Dead Sea: Biblical wonder is facing 'environmental disaster in slow motion'

The bleak forecast comes from scientists who warn that the level of the sea is now falling by as much as 1.5m (5ft) each year.

The biblical wonder of the world has suffered from years of drought and failed policies to try and avert what has been described as an “environmental disaster in slow motion”.

An expanding population across the region means that competition for scarce water resources is greater than ever.

And factories mining minerals by evaporating the water also contribute to this story of destruction.

The once mighty River Jordan – where Jesus was baptised – which feeds the inland sea is but a trickle and the Sea of Galilee is also very low.

The stricken shoreline reveals cracked and parched earth where the water once lapped between Jordan, the West Bank and Israel.

And the signs of nature’s anger are everywhere.

Sinkholes where the sea has dried up under the hot Middle Eastern sun make much of the area inaccessible.

Some resorts and spas have had to close.

Others, having been built next to the water a few decades ago, have to take the tourists down to the sea by tractor train. It is depressing to see such beauty in a ruined state.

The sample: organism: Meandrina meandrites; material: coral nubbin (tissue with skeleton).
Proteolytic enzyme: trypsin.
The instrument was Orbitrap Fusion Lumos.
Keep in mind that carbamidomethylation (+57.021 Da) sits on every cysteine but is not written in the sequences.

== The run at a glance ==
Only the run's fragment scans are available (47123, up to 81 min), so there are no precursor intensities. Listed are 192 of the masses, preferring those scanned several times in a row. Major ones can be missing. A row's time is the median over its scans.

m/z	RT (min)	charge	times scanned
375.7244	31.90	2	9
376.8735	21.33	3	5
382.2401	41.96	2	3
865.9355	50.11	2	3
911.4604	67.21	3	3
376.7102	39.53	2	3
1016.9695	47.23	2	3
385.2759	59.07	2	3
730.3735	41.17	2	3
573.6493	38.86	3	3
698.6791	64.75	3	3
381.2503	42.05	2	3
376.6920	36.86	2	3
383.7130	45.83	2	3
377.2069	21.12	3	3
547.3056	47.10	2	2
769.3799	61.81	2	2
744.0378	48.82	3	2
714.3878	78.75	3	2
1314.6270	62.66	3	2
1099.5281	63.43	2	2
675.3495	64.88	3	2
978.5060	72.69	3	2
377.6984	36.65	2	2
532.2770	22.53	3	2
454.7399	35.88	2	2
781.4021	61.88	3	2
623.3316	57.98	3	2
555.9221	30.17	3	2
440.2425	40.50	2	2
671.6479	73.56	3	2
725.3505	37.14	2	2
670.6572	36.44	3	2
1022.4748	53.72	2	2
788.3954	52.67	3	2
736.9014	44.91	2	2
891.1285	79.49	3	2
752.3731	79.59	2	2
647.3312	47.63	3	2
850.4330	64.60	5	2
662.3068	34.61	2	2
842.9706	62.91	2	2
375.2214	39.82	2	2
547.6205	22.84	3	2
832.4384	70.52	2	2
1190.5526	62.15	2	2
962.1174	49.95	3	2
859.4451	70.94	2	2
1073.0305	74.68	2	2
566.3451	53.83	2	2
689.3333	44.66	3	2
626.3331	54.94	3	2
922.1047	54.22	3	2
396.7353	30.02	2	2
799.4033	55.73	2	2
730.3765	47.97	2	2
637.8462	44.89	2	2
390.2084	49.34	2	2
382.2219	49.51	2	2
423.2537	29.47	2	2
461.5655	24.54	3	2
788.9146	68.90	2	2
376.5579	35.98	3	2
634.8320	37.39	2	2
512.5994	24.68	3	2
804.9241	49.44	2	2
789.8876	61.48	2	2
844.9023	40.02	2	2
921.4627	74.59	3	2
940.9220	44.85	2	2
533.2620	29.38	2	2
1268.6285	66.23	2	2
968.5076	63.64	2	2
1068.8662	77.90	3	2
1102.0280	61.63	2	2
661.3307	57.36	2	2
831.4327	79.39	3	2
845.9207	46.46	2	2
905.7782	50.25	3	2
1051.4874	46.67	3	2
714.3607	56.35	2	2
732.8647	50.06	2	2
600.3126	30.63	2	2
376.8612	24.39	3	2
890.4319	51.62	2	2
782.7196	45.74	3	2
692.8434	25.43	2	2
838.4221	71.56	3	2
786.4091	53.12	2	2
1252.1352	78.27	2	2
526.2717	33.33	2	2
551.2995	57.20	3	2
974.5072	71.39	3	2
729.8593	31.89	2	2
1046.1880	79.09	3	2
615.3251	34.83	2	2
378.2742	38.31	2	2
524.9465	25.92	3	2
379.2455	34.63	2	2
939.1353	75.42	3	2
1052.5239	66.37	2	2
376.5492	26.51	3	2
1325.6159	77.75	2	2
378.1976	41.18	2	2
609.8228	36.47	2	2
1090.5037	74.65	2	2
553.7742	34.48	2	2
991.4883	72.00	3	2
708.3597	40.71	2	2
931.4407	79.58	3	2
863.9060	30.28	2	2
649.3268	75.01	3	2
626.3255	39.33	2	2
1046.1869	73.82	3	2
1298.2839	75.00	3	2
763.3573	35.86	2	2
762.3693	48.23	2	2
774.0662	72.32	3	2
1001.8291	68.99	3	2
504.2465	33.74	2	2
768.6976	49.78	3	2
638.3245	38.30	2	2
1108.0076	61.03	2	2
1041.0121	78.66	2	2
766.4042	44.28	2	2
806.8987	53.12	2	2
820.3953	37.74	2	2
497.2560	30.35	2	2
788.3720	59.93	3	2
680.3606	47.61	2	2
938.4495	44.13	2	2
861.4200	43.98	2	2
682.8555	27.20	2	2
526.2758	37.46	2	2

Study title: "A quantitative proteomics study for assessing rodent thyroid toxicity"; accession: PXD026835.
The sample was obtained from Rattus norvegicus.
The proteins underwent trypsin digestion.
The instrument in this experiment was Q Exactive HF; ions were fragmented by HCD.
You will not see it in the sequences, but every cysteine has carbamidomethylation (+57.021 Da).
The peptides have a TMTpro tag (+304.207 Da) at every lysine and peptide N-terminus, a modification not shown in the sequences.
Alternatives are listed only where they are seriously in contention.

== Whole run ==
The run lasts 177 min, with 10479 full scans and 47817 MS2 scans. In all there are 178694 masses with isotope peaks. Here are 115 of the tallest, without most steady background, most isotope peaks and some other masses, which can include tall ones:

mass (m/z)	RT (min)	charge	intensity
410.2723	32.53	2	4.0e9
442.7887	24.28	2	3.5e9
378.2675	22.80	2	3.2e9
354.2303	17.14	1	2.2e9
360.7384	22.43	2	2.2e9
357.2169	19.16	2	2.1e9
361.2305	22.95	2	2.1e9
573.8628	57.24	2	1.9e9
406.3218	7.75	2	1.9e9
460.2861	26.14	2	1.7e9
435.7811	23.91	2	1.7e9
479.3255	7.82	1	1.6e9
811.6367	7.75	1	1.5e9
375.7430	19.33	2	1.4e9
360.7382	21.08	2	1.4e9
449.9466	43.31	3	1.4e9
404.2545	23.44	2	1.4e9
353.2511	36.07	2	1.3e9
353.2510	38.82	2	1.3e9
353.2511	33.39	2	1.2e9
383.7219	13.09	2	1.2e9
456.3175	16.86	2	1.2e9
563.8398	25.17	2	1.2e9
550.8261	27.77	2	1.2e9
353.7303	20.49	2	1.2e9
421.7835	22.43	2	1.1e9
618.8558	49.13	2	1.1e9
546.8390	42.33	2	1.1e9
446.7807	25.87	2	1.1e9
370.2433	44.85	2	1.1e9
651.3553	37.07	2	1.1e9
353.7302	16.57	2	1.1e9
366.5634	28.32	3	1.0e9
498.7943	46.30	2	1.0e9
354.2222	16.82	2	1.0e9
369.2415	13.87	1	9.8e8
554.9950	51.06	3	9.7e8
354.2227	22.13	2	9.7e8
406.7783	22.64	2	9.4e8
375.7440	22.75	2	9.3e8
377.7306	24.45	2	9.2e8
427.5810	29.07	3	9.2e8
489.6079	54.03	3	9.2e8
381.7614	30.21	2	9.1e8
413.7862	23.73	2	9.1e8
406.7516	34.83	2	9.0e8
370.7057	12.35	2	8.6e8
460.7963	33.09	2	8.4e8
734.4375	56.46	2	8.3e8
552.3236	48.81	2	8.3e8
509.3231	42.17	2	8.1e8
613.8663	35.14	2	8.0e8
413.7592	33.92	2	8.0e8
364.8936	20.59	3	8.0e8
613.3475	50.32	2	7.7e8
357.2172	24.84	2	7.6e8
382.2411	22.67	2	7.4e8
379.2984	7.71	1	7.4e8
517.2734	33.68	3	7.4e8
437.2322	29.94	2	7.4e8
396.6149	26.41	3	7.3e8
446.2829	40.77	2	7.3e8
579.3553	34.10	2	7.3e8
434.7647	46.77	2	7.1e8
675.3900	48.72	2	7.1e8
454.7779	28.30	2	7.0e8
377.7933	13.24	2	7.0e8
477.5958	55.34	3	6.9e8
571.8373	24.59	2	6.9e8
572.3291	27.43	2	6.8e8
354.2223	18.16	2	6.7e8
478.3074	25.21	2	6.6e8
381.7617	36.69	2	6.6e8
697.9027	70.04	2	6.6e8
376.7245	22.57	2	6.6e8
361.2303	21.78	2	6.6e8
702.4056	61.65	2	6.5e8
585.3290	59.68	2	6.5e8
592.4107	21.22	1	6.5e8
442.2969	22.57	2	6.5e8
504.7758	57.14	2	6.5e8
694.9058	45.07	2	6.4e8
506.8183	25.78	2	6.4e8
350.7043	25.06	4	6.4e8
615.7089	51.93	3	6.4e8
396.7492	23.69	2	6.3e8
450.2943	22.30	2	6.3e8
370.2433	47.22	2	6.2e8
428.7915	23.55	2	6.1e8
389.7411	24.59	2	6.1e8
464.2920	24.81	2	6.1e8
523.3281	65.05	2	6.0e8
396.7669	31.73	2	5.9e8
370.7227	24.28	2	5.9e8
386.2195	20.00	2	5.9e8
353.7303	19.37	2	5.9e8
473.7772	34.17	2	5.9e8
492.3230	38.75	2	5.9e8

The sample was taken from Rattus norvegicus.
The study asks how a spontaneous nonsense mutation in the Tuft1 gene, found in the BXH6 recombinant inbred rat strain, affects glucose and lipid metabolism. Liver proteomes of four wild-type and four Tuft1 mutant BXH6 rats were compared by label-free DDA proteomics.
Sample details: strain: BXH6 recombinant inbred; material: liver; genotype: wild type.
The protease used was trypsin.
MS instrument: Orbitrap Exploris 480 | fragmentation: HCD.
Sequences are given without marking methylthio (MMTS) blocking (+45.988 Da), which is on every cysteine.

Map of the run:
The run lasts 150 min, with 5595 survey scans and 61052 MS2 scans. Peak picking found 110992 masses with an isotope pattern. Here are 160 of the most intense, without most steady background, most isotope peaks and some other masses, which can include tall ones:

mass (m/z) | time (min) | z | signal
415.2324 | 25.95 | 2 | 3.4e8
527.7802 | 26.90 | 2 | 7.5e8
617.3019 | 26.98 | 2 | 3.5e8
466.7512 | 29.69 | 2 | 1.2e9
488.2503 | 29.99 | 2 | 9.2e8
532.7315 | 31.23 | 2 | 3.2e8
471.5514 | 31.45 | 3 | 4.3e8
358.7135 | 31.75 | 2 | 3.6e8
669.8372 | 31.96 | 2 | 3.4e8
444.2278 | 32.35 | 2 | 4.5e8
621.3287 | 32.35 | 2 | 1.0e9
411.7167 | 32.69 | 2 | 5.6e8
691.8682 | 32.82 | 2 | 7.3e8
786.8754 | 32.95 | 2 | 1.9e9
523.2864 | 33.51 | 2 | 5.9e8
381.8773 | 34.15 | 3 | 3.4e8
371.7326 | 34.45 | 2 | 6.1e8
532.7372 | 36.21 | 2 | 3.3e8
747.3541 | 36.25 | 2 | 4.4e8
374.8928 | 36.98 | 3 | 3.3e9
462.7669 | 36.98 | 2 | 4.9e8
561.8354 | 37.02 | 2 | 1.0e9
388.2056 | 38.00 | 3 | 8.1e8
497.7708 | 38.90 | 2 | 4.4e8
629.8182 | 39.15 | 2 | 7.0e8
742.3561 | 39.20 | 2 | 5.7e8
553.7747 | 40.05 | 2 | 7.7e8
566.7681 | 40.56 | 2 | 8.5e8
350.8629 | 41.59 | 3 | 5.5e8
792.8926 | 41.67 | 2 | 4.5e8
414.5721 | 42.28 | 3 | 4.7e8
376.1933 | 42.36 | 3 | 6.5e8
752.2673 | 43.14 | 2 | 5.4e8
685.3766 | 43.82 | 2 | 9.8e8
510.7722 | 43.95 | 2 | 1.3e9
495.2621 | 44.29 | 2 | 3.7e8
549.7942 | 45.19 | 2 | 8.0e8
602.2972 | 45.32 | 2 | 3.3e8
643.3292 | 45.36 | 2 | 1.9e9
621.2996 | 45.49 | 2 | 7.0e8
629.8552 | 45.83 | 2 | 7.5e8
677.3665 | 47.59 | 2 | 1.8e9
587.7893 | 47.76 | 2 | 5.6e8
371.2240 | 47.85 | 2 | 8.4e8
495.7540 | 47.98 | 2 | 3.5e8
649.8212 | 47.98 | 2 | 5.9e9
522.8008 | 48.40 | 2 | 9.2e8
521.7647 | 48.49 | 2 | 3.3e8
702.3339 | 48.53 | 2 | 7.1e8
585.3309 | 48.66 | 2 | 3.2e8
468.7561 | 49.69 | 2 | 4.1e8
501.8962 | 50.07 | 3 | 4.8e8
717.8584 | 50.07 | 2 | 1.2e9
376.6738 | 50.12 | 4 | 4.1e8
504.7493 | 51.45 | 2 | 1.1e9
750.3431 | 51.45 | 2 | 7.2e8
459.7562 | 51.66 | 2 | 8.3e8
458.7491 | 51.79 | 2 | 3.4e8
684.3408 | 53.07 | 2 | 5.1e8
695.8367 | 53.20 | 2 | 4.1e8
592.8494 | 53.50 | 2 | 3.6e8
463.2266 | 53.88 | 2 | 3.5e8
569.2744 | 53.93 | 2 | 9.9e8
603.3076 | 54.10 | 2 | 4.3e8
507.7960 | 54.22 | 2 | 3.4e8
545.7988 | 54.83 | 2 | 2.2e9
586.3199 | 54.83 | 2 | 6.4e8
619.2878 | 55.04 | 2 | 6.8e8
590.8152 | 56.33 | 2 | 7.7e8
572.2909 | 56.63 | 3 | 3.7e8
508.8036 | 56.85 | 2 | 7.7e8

Dr Ofir Katz, an ecologist at the Dead Sea and Arava Science Center, says what is happening is catastrophic, adding: “It’s a lesson to everyone: don’t mess with nature because nature will always win and we will always lose.

“If we keep taking fresh water from nature from the Sea of Galilee, or from the Euphrates for example, or the Nile, we will eventually ruin the local environment.

“We need to take care of nature or else we all sink with it.”

The area is major tourist attraction: visitors like to bob in the salty unctuous waters, which are said to have healing properties.

But despite the images of tranquility, the Middle East’s deep conflicts are never far away.

Environmentalist Gidon Bromberg from Eco Peace says if the damage is to be reversed there needs to be greater regional cooperation.

He explained: “The demise of the Dead Sea is a reflection of the unsustainability of our water resources region-wide.

“The demise of the Dead Sea reflects competition over scarce water resources between Israel, Jordan and Syria to the north.

“And the industry on the Israeli and Jordanian side seeking to exploit the minerals of the Dead Sea.”

It is more important than ever to work together to create things like desalination plants, he added.

“Manufacture more water in the Mediterranean, produce renewable energy in the desert areas and create healthy interdependencies amongst us Israelis, Palestinians and Jordanians first. Or we going to see potentially more conflict rising out of these increasingly scarce water resources.”

The Dead Sea is in many ways a gauge of the health of the environment.

Efforts to revive it may help unify the region but equally if they fail it will be a sign that water security will become an even more toxic issue in the future.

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